Jesus said that at least part of his commission in coming into the world was to kindle a fire on the earth (Luke 12:49a). This was said in the context of his coming in judgment upon his disciples (Luke 12:22-48), and in the context of his own crucifixion (Luke 12:50) or judgment at the hands of men. The fire of which Jesus spoke was the fire of suffering (judgment), for some, it means being persecuted for righteousness. Jesus seems to say that this fire of judgment is already lit (Luke 12:49b; cf. 6:11; 11:53), in that he was already being persecuted (John 5:16), which would culminate in his own death. Moreover, if Jesus was persecuted, it follows that anyone who claims to be his disciple would also be persecuted (John 15:20; cf. Luke 12:45). Therefore, in his first epistle Peter sought to encourage the believers in Asia Minor, concerning their present condition and how that condition served God’s purpose, and, not only so, but he also shows that judgment would come to their persecutors.
Tag Archives: persecution
The phrase, the end is at hand, or one similar to it has become one of the most used phrases in the mouths of the cynics to show the Bible is merely a book composed by men. If this could be preached throughout the 2000 year history of Christianity, how could anyone take the return of Christ seriously? How could anyone take Scripture seriously, when those named as its composers were so wrong about the return of Christ in the first century AD? Certainly, it is claimed by the cynic, the New Testament shows Peter and Paul not only expected Christ to return in their expected lifetimes, but these men, unquestionably the leaders of the Jesus movement in the first century AD, predicted it. And, the accusation is: “They were wrong—pure and simple!” Read the rest of this entry »
The idea of suffering comes with a mixed bag of beliefs or practices that one has gotten and retained from being taught as a child and growing up in traditions coming from society. For example, if one has given himself over to be an athlete, he might have heard it said: “It isn’t working unless it hurts!” That is, if one is really interested in the prize, one must endure suffering along the way. This, of course, is also the goal of military discipline. So, suffering, although negative in tone, is often pursued in order to gain a desired positive goal. Jesus had a goal in mind, and he knew suffering was the only path to take in order to achieve that end. Therefore, he embraced the way of the cross, not because he enjoyed suffering, but because it was the only way of attaining the end for which he was born (John 18:37; cf. Luke 12:50; 22:15). The believer is called to follow Christ and, according to Peter, suffering has its place in the believer’s way of life. Read the rest of this entry »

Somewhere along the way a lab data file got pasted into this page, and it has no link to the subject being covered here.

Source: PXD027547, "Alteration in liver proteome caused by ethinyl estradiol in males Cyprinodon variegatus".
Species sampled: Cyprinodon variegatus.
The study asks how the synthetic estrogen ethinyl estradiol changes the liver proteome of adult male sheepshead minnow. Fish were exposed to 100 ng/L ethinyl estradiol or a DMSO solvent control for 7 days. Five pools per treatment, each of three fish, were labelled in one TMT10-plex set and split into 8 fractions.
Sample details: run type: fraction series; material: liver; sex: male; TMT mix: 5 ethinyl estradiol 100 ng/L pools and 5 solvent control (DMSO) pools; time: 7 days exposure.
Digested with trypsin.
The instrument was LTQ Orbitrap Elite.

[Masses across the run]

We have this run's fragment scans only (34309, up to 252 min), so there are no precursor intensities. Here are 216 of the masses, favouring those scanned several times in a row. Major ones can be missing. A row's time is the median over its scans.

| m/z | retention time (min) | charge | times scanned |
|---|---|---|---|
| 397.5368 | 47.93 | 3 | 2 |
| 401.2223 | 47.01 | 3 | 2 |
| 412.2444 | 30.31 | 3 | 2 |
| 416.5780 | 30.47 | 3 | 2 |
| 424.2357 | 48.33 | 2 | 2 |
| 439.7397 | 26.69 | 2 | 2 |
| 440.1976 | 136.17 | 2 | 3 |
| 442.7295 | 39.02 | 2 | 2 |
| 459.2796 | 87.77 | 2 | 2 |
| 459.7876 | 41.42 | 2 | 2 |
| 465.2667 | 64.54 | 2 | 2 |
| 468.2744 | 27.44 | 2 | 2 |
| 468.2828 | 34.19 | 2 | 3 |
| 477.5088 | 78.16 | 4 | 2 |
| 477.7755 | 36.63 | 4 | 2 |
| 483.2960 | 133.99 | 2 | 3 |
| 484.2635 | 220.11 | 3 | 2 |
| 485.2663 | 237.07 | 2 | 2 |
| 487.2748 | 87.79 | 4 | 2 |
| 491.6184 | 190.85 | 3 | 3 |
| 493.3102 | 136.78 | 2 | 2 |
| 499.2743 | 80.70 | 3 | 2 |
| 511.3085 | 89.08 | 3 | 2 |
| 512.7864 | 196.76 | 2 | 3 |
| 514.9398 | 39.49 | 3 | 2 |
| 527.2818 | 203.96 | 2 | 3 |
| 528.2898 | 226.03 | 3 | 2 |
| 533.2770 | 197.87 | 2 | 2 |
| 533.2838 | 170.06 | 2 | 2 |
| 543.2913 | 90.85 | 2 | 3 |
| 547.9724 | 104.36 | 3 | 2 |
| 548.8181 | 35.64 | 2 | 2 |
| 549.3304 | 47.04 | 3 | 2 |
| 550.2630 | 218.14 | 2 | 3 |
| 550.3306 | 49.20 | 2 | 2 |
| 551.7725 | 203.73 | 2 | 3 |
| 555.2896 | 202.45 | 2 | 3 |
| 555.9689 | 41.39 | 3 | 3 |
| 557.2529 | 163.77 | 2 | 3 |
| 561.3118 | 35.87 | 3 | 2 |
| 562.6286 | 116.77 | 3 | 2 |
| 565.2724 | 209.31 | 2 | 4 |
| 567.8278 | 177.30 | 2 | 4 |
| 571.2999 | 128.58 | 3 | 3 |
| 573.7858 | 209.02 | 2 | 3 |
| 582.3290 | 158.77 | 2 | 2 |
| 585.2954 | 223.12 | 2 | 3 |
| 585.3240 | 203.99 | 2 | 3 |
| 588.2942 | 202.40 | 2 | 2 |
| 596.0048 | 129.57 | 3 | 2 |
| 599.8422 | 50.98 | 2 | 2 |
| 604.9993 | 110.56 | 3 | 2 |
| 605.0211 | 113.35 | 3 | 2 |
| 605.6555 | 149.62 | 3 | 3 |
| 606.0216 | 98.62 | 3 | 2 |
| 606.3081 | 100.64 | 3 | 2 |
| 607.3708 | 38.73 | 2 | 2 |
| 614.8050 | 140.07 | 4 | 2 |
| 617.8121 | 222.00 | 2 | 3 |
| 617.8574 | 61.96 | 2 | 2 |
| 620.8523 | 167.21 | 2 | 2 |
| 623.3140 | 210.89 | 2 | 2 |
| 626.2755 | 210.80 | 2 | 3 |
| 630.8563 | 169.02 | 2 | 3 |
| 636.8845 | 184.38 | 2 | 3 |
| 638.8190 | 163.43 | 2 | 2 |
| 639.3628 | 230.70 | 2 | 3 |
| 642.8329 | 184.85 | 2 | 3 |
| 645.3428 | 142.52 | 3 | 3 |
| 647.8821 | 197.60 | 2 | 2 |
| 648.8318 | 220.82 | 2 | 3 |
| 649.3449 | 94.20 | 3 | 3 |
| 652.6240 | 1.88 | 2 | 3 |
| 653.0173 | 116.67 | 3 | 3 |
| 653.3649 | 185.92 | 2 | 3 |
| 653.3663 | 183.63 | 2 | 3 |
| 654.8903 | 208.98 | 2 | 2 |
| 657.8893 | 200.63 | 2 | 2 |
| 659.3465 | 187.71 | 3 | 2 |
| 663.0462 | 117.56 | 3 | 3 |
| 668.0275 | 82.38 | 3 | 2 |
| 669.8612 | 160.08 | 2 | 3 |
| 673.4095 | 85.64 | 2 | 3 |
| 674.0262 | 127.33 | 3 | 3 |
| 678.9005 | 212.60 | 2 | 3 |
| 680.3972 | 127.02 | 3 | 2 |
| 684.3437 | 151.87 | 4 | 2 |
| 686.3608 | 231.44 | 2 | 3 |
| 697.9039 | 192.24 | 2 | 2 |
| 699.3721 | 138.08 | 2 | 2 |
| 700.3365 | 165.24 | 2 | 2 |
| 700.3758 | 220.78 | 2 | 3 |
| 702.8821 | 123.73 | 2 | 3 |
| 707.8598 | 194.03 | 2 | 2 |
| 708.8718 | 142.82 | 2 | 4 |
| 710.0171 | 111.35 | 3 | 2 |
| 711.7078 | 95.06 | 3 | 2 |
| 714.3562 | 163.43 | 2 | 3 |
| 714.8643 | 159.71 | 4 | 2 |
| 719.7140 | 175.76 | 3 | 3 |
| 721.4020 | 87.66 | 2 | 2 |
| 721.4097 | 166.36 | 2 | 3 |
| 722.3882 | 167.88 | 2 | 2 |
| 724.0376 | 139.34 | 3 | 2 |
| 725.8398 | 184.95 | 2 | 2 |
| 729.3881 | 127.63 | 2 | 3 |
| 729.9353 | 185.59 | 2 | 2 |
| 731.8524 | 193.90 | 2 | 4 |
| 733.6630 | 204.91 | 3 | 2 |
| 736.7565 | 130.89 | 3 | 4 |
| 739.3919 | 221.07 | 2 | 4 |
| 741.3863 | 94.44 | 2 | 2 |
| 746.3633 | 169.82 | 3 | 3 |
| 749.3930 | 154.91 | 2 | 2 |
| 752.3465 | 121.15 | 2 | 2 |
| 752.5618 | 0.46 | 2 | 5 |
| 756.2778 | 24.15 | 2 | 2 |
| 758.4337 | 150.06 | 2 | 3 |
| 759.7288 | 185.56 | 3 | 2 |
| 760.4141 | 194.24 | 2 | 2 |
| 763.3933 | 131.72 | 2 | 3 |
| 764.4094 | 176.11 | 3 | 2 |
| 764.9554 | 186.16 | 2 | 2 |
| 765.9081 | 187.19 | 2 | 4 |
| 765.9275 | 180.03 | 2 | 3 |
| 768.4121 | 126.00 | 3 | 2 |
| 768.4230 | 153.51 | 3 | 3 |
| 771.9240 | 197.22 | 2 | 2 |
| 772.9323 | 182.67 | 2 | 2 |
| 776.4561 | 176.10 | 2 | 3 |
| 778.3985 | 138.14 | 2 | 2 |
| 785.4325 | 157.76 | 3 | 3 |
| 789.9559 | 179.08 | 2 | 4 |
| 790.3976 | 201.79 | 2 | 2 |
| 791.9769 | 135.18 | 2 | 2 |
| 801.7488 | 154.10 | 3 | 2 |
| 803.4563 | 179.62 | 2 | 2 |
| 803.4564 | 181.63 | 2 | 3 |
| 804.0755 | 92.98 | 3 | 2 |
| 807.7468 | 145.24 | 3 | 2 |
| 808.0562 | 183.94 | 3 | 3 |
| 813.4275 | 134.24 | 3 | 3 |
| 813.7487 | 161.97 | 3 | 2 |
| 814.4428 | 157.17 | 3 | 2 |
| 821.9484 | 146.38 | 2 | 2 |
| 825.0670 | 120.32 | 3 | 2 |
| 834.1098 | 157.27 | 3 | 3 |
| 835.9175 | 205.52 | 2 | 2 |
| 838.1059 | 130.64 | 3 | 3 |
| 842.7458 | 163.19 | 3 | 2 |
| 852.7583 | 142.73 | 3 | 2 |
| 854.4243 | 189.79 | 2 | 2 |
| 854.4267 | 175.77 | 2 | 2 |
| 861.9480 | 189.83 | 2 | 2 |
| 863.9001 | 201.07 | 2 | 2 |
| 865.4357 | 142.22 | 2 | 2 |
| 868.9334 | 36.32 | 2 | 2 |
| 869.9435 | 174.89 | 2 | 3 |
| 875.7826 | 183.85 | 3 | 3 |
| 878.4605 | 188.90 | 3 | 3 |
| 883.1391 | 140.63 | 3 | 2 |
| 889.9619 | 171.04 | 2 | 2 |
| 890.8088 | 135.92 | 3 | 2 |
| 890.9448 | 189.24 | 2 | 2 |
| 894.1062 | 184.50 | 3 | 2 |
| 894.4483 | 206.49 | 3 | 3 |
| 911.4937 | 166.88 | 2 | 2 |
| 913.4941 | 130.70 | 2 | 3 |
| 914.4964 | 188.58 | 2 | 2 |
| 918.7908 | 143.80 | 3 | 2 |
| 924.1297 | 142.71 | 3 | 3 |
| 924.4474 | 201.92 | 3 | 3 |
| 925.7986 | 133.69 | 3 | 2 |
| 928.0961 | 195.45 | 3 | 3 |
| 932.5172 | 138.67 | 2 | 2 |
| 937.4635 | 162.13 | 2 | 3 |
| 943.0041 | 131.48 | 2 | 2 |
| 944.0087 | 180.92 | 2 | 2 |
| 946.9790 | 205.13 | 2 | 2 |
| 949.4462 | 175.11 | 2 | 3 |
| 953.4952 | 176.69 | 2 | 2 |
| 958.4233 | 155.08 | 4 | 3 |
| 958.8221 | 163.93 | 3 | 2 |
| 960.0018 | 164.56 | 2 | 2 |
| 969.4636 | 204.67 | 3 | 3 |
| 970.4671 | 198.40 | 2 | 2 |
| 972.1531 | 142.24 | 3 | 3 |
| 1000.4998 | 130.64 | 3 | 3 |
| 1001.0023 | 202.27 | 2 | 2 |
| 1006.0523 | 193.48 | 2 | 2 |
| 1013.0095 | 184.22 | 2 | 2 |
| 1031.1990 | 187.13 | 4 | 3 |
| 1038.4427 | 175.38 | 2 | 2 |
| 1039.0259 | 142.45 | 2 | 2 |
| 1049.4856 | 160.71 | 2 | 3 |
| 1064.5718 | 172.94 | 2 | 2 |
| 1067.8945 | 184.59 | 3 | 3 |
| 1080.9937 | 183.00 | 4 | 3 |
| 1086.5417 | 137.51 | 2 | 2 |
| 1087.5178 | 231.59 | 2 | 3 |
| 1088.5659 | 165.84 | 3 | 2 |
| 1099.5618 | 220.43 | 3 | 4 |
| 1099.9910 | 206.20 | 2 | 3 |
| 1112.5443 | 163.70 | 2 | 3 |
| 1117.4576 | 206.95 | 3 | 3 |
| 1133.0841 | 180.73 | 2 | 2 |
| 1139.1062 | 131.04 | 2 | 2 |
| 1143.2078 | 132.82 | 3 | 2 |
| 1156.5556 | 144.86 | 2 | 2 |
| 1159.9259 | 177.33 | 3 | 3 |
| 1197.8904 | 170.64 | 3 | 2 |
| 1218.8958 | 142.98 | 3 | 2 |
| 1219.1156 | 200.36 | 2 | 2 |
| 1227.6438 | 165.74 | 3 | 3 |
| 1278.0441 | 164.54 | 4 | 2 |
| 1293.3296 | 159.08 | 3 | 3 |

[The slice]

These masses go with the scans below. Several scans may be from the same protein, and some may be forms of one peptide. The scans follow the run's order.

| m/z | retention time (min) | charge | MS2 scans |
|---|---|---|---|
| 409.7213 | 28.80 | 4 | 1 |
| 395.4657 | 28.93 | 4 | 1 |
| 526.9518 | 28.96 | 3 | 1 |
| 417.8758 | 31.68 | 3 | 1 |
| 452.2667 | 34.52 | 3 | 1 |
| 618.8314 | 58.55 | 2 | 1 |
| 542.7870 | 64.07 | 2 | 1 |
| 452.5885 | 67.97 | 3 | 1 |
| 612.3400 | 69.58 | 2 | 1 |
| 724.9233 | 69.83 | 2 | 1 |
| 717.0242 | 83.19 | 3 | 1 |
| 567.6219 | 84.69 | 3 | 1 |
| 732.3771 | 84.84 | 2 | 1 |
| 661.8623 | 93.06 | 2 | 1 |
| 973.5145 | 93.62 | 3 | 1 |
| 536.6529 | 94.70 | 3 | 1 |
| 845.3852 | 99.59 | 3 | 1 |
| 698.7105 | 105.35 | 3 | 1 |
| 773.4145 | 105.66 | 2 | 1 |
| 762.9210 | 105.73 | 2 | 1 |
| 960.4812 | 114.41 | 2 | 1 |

Jesus told us that, if someone struck us on our right cheek, we should then offer the other (Matthew 5:39). Isn’t that inviting persecution? Not really! It no more invites persecution than saying: “Don’t kill Bill” invites someone to kill Bill. All Jesus meant was, if what we do for him causes some to treat us unjustly, don’t cease from doing the good, simply because some are opposed to what we say and do. Jesus simply meant that we should be ready to receive insults in order to spread the Gospel. As Peter writes to believers in Asia Minor, it seems the persecution being conducted there revolved around malicious slander (1Peter 2:12; 3:10, 16). The unbelieving Jews seemed to be trying to get followers of Jesus into trouble with the gentile authorities (cf. Acts 13:50; 14:2; 17:5-9; 18:12-13). Read the rest of this entry »
In 1Peter 3:8 Peter tells his readers to be of one mind. However, this is in the context of being of one mind with the believers’ enemies. This suggests a meaning of the believer seeking to understand the motives of those who seek to him harm. With this in mind, we shouldn’t be intimidated with the same fear that directs the thoughts and behavior of those who oppose us (1Peter 3:14b). The question arises, then, what did Peter’s readers’ enemies fear? I believe we are able to answer this question by reading the Scripture that Peter seems to refer to in his epistle. Read the rest of this entry »